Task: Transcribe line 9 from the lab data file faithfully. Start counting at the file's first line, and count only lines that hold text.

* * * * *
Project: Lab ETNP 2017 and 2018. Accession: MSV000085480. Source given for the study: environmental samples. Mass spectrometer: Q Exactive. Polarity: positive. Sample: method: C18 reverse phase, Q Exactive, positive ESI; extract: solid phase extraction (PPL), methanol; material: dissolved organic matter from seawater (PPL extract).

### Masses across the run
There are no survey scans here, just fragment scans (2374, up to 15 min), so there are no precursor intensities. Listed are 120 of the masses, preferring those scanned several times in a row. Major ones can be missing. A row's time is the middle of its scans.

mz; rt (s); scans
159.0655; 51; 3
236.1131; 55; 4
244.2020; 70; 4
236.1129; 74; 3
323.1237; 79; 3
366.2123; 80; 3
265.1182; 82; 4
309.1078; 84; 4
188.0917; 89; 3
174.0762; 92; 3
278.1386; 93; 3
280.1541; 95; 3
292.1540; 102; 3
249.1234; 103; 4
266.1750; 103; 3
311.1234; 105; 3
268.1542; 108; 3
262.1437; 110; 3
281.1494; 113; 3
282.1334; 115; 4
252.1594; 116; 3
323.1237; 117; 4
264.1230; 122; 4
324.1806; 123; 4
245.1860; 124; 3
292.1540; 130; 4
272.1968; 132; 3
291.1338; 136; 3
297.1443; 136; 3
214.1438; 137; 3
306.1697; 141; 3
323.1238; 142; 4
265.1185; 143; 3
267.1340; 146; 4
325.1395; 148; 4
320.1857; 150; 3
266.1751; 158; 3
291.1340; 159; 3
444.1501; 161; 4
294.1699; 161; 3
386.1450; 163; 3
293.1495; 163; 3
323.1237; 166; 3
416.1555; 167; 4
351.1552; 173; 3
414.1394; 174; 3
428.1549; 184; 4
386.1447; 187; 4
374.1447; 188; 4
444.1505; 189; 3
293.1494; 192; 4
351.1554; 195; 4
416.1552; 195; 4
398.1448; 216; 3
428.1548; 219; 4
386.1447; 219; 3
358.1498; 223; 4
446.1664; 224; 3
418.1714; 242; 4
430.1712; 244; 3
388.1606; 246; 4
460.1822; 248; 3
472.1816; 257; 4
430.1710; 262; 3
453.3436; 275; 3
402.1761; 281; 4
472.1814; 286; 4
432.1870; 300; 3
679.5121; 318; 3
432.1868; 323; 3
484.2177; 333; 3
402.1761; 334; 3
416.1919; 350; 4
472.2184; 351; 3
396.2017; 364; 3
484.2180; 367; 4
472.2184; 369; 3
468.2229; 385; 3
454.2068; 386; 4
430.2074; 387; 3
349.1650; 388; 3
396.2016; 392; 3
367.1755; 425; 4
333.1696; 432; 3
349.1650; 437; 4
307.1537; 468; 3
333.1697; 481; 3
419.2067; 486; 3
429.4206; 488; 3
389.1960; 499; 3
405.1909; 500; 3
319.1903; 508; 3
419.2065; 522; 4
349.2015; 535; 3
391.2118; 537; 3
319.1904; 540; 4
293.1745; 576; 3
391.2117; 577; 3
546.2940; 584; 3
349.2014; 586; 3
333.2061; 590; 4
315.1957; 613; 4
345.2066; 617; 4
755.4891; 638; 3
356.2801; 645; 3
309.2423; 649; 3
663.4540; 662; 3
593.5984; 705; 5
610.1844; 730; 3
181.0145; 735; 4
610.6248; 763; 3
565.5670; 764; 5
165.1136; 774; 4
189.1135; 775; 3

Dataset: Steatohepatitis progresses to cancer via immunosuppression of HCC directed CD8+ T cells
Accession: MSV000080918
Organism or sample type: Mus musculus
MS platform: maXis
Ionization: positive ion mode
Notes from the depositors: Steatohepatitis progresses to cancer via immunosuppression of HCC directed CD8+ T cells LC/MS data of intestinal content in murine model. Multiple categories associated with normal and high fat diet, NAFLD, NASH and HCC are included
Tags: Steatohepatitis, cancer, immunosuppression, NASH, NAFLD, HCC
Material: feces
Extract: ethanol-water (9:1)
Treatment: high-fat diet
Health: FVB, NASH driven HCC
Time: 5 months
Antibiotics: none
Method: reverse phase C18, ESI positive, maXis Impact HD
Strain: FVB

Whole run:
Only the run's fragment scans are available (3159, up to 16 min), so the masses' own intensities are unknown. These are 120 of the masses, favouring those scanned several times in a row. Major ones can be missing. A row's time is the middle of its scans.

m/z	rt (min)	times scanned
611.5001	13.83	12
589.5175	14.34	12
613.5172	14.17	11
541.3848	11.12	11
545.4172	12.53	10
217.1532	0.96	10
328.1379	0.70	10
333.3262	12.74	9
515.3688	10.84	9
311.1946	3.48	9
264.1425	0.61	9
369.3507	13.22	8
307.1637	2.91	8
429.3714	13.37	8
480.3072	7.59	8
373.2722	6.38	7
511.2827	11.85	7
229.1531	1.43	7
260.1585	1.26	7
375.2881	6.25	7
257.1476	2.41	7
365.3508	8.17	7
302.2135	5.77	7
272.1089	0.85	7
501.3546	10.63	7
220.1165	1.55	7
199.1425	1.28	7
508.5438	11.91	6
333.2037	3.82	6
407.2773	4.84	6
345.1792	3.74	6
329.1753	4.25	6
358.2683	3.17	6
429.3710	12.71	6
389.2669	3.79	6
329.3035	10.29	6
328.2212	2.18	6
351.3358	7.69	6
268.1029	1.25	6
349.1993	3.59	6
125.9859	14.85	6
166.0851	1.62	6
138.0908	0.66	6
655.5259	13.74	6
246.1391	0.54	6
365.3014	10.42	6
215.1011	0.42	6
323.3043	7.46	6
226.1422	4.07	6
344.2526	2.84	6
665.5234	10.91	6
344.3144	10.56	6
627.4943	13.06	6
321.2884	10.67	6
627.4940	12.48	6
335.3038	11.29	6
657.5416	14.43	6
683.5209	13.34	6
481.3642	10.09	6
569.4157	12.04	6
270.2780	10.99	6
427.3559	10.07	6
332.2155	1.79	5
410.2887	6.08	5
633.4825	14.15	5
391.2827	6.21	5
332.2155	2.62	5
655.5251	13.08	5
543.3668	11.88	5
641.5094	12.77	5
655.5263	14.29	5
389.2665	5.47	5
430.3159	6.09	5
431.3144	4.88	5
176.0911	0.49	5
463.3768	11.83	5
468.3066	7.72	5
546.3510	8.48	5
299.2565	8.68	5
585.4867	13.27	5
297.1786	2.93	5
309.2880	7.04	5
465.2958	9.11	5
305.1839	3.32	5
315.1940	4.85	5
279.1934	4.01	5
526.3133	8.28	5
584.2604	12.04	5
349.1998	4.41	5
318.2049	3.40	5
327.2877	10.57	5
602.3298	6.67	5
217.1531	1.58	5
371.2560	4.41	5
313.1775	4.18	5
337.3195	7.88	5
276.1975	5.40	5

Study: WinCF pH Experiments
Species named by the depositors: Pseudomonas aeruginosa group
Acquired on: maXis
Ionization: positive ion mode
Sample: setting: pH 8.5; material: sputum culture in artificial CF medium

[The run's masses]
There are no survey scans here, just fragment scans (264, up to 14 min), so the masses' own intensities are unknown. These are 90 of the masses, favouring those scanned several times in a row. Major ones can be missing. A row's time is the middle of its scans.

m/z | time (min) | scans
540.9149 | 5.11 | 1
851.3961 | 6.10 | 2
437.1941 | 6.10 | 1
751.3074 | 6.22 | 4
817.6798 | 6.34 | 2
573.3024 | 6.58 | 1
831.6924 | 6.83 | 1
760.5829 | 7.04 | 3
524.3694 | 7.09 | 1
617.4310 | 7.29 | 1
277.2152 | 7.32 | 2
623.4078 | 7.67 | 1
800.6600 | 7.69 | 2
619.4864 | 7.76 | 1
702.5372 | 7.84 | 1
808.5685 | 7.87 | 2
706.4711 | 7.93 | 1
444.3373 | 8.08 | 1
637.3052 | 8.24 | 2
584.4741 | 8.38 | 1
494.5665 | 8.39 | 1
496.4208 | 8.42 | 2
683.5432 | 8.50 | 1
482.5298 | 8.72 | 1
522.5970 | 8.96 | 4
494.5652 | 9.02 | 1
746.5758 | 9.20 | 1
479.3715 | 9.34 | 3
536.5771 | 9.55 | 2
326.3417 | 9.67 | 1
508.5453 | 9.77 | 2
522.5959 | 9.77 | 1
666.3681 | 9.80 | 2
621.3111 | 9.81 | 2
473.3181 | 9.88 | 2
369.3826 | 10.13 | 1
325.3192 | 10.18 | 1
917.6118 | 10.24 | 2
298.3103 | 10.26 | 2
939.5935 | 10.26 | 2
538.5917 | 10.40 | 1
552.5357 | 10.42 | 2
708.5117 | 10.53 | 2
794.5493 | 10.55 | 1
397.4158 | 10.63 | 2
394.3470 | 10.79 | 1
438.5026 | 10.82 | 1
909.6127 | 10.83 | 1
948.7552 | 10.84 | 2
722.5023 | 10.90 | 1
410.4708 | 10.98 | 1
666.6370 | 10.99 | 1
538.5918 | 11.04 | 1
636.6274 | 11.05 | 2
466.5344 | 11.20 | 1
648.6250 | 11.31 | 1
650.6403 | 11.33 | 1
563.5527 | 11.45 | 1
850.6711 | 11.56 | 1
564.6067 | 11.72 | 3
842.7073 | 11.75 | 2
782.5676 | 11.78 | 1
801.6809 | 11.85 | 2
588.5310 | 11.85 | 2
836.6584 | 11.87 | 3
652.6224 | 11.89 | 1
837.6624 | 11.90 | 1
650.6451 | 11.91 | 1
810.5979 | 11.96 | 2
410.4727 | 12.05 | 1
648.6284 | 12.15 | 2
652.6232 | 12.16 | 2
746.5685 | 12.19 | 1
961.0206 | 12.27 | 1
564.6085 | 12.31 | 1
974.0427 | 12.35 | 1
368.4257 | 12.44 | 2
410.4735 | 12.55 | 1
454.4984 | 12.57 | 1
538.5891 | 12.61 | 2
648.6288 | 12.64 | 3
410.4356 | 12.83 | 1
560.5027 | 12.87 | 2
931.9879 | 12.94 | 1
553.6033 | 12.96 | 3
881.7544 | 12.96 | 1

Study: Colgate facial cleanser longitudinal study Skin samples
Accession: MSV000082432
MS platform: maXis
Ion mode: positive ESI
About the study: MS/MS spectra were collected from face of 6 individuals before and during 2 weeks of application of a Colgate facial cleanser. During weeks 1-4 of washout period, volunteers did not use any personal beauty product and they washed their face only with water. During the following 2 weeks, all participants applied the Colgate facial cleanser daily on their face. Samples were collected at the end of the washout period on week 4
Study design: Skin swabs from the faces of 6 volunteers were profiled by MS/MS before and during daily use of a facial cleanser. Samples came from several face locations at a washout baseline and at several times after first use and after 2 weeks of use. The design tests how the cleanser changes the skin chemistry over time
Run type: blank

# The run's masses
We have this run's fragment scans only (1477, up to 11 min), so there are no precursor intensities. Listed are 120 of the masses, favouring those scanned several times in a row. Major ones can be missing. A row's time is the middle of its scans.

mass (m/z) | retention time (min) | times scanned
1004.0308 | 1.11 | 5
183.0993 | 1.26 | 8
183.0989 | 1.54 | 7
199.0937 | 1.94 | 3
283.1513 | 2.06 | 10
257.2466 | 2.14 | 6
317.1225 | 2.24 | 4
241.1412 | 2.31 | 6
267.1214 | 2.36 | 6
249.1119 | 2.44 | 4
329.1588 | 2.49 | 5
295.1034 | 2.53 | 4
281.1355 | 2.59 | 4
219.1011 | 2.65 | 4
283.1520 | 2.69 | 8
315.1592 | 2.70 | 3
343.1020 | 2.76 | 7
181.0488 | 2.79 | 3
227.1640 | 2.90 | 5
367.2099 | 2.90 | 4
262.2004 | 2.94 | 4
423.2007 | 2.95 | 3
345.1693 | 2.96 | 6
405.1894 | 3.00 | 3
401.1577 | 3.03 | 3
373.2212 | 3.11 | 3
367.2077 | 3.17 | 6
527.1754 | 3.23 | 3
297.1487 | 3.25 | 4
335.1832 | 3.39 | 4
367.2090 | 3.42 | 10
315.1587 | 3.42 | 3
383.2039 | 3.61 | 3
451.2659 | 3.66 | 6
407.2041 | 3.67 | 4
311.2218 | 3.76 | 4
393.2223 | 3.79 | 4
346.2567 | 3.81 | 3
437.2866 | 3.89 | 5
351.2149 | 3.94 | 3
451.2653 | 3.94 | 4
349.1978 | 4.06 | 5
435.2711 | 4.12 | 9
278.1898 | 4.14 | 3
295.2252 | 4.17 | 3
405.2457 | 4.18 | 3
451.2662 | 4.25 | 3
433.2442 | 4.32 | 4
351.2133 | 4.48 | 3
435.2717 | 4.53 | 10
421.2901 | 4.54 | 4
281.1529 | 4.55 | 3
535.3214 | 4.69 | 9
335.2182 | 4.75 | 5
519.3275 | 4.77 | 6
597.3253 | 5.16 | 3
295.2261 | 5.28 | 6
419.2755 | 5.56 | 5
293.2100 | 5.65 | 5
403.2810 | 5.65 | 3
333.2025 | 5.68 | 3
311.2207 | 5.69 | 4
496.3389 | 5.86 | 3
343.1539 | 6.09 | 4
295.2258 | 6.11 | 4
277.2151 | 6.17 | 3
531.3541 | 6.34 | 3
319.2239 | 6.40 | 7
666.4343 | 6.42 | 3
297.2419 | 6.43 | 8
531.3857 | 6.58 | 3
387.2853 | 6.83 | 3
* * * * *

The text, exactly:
323.1237; 79; 3